He said a $30,000 average debt shouldn’t seem alarming when taking into account the positive impact a college education makes in someone’s life, or when considering that people commonly pay $30,000 for a car.

He further said that, while stories of $100,000 student debts make headlines, such debt is far outside the norm. Francis said only about 4 percent of graduates, including those who went to graduate school, have college debt in excess of $100,000, and many of them went to medical or law school.

Still, he said people who are considering a college path that will entail $60,000 or more in debt must think hard about their potential earnings, how difficult it will be to pay off the debt, and whether it will be worth it.

Russell Edling of Philadelphia has $83,000 in college debt. It’s in the form of about a dozen loans, both federal and private and with widely-varying interest rates. It was easy to get the loans, he said. But he’s finding lenders to be less accommodating as he tries to consolidate and modify loans. “It’s overwhelming in terms of keeping track of everything,” he said.

Edling, 25, has a degree in graphics design from Temple University. He has a freelance job in his field and says it has good potential to become a permanent job. But he’s also a guitarist and singer in a rock band, and says his debt load makes it impossible for him to go on tour and attempt to make it in music, therefore narrowing his possibilities.

He shares a house with a group of friends and, because of monthly loan payments of about $1,000, he “scrapes by” financially - even with his parents contributing nearly half his loan payment. Edling said he knows many people who have stopped paying their college debts. He won’t do that, he said, because his parents co-signed, and he doesn’t want to hurt them financially. But he said, “I cannot come to terms with this situation, and I don’t see how anyone can.”

Still, there’s widespread agreement that a college education is usually worth the investment and debt. The Pew Research Center in the report released this week said college-educated student debtors had typical incomes of $57,941, nearly twice the income of households headed by someone without a bachelor’s degree. It also stated “the income gap between today’s young college graduates and those without a college degree is much wider than it was for previous generations of young adults.”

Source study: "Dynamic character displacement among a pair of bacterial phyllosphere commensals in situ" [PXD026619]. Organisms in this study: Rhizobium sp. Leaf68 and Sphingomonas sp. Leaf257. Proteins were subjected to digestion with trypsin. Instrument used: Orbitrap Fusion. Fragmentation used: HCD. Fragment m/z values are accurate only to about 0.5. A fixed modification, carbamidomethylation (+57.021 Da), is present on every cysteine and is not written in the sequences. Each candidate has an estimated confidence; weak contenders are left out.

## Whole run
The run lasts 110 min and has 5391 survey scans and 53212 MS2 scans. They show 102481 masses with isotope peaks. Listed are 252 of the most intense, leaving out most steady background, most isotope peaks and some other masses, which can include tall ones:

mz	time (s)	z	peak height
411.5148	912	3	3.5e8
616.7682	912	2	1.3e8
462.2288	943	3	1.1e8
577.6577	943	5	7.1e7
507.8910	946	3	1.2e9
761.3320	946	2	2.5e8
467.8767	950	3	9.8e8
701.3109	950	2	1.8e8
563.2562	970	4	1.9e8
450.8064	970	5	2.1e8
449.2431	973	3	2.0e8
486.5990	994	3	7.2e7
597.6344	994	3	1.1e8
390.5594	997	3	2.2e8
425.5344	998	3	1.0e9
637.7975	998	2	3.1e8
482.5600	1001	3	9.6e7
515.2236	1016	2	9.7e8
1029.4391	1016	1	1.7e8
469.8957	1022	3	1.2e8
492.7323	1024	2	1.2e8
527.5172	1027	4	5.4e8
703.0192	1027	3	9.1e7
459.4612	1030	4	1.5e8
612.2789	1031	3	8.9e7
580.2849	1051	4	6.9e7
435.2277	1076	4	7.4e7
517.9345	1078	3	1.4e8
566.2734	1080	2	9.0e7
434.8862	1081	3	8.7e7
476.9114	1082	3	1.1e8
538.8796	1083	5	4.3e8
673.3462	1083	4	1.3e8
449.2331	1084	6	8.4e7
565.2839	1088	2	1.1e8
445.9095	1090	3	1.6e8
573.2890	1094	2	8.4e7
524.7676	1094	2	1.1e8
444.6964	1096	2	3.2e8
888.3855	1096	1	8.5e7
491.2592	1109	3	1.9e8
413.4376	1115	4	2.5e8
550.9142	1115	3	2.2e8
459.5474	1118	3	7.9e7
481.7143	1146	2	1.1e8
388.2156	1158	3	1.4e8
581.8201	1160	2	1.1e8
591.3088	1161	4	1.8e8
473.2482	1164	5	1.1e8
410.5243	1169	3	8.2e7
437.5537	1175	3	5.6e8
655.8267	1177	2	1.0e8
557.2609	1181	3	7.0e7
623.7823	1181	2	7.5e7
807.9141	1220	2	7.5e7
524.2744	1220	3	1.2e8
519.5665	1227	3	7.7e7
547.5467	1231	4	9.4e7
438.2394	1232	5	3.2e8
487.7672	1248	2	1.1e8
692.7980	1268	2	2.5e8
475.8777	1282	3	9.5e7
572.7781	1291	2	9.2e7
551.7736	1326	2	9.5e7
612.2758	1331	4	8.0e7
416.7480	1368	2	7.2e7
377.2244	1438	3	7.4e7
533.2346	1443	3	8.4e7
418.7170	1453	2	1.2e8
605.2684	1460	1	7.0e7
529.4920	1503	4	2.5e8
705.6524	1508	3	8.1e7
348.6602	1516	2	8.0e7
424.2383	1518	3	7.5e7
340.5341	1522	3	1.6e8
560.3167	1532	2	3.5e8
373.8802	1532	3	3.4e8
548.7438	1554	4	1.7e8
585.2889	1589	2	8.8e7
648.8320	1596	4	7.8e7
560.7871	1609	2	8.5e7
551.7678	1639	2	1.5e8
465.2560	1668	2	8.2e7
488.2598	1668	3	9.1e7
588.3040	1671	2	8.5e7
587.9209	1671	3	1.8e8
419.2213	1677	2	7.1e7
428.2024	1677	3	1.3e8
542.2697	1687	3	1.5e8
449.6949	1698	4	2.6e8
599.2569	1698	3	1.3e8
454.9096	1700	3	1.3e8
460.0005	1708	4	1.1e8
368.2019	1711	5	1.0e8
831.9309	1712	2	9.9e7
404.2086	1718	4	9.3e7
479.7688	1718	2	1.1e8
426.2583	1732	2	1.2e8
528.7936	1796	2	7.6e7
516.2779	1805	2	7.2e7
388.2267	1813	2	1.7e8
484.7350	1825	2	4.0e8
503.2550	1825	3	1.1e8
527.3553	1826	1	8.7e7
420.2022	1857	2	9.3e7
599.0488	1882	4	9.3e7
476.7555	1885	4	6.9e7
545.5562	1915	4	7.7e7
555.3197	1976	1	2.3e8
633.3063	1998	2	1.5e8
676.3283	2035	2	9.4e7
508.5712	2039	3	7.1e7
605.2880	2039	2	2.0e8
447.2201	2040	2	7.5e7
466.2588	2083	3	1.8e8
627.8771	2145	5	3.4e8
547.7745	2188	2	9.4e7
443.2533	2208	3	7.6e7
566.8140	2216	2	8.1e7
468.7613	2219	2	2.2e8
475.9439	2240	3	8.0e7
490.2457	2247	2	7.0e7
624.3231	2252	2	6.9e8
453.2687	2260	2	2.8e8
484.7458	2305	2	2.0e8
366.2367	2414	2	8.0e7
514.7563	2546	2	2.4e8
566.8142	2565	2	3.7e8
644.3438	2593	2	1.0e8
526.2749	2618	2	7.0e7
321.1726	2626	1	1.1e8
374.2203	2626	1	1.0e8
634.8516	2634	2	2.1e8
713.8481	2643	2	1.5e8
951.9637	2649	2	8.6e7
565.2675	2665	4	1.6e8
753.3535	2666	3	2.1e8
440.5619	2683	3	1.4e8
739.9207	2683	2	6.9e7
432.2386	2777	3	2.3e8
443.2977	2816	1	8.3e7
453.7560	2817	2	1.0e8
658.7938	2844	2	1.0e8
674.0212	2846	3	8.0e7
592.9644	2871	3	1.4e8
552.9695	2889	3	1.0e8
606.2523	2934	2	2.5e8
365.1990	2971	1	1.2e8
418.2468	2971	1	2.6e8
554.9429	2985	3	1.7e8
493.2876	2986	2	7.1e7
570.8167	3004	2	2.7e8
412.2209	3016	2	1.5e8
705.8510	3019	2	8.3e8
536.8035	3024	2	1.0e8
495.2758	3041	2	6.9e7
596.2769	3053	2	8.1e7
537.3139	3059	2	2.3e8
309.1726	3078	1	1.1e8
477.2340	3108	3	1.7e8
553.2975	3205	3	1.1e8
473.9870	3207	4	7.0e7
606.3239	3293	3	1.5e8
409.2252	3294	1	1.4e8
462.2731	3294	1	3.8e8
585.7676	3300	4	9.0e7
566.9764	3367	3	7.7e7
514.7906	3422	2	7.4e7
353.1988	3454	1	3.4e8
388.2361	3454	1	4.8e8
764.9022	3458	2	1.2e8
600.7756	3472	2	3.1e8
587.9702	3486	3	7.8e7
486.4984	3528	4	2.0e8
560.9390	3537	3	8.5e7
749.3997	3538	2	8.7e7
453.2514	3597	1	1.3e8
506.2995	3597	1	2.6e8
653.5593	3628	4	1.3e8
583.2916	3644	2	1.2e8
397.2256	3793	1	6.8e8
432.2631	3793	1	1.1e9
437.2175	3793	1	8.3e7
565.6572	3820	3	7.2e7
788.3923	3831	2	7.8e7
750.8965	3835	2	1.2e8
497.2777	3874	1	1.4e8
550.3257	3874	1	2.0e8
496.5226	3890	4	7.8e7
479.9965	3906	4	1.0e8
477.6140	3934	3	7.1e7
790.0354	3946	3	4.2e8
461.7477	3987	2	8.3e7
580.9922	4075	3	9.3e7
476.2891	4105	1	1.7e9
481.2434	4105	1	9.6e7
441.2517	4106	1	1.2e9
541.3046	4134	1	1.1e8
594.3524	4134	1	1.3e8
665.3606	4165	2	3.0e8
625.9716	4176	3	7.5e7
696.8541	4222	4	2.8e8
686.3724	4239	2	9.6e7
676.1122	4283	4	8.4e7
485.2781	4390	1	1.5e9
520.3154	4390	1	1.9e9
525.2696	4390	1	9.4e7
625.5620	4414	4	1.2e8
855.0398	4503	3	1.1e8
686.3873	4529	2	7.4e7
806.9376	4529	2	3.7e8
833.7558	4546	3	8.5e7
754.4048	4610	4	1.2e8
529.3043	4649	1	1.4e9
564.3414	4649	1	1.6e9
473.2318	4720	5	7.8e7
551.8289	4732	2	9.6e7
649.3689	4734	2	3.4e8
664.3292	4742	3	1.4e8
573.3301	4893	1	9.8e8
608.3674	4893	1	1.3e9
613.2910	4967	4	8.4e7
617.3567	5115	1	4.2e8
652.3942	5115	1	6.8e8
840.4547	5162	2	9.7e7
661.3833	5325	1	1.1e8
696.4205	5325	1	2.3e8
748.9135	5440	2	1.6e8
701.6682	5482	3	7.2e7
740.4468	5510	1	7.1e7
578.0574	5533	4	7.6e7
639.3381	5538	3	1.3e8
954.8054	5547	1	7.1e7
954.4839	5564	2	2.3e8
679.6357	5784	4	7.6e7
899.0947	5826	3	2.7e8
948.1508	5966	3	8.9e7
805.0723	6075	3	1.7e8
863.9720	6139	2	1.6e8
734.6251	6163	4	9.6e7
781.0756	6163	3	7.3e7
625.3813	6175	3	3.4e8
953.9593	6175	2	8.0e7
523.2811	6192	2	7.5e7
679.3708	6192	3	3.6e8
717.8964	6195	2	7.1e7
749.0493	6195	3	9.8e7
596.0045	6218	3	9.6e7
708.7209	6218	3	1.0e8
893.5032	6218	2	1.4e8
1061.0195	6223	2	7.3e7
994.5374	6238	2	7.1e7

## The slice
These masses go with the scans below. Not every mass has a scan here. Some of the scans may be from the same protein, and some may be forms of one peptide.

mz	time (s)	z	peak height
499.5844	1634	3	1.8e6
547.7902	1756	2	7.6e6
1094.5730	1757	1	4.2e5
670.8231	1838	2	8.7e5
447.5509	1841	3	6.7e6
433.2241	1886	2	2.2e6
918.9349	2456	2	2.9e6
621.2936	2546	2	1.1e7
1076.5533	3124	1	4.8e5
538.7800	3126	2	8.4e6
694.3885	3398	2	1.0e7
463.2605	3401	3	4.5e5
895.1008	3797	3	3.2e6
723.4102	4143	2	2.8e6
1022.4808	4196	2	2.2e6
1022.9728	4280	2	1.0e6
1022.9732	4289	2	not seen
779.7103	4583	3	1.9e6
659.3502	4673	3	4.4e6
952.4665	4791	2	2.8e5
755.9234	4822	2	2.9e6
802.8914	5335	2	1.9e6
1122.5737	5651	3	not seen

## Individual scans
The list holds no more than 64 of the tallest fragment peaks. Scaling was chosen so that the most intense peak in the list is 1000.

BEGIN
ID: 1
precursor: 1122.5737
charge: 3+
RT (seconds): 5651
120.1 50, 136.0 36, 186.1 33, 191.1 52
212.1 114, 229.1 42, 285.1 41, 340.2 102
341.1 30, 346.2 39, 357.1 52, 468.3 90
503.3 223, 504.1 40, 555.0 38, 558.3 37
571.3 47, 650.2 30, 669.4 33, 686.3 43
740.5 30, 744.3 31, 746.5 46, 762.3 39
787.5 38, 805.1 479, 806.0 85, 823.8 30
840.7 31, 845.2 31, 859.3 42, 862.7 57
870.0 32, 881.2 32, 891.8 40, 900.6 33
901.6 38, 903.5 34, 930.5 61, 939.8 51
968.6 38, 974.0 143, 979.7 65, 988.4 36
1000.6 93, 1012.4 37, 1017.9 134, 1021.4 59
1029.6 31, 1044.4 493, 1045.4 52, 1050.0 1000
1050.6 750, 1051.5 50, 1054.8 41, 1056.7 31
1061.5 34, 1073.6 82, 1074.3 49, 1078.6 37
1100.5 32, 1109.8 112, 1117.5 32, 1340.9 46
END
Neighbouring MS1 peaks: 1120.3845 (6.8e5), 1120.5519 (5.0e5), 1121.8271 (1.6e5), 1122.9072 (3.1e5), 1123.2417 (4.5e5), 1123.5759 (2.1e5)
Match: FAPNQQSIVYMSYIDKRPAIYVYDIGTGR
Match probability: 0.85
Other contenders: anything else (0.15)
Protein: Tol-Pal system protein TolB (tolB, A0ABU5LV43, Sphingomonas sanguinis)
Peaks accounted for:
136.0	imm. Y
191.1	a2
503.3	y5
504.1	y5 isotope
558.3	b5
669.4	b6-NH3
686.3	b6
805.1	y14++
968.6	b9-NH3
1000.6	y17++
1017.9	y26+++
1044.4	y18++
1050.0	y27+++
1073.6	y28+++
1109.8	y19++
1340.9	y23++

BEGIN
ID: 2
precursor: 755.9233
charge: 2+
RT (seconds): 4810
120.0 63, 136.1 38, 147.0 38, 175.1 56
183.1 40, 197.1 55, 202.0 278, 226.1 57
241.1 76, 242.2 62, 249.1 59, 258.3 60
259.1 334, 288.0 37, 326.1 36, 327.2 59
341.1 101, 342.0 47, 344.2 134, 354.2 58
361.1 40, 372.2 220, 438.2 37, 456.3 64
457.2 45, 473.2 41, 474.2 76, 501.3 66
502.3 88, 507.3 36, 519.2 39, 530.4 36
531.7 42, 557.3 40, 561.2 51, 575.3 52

Jaime Marshall owed about $35,000 when she graduated from Penn State-Harrisburg in 2005. A teacher, she earned $5,000 in forgiveness by working in and impoverished school district for five years, and has otherwise paid her debt down to about $20,000.

Now she’s a reading specialist for a school district and married with a house, two kids and childcare expenses. It’s a struggle to pay $300 per month toward her loans. “We are living comfortably, but the belt is tight and there isn’t any room for many extras,” the Upper Allen Township resident said.

On the other hand, her husband, whom she met in college, left college for a ten-month training program, completed the program with no debt, and now earns more than her as a network administrator.

But Marshall has no major regrets about her debt situation. She said her father was in the military, her mother was a homemaker, and they were unable to provide a college fund for Marshall and her brother. “My only option was to get the loans,” she said. “It has afforded me the opportunity to get well-paying fields in the education field, where my heart lies.”

Elyse Hain, who owes $100,000, said her family is middle class. Yet when they filled out federal forms intended to show the expected family contribution toward her college costs, they were shocked at the amount, which was well beyond her parents’ means, she said.

She took both federal and private loans, and her current payments absorb about half her disposable income. She has no idea when, if ever, she would be able to qualify for a mortgage.

Still, she said her education has enabled her to get a job she loves, and she values it greatly. But given the chance, she would make difference financial decisions. “It was a completely new experience. We had no idea what we were getting into,” she said.





Information from: The Patriot-News, https://www.pennlive.com/patriotnews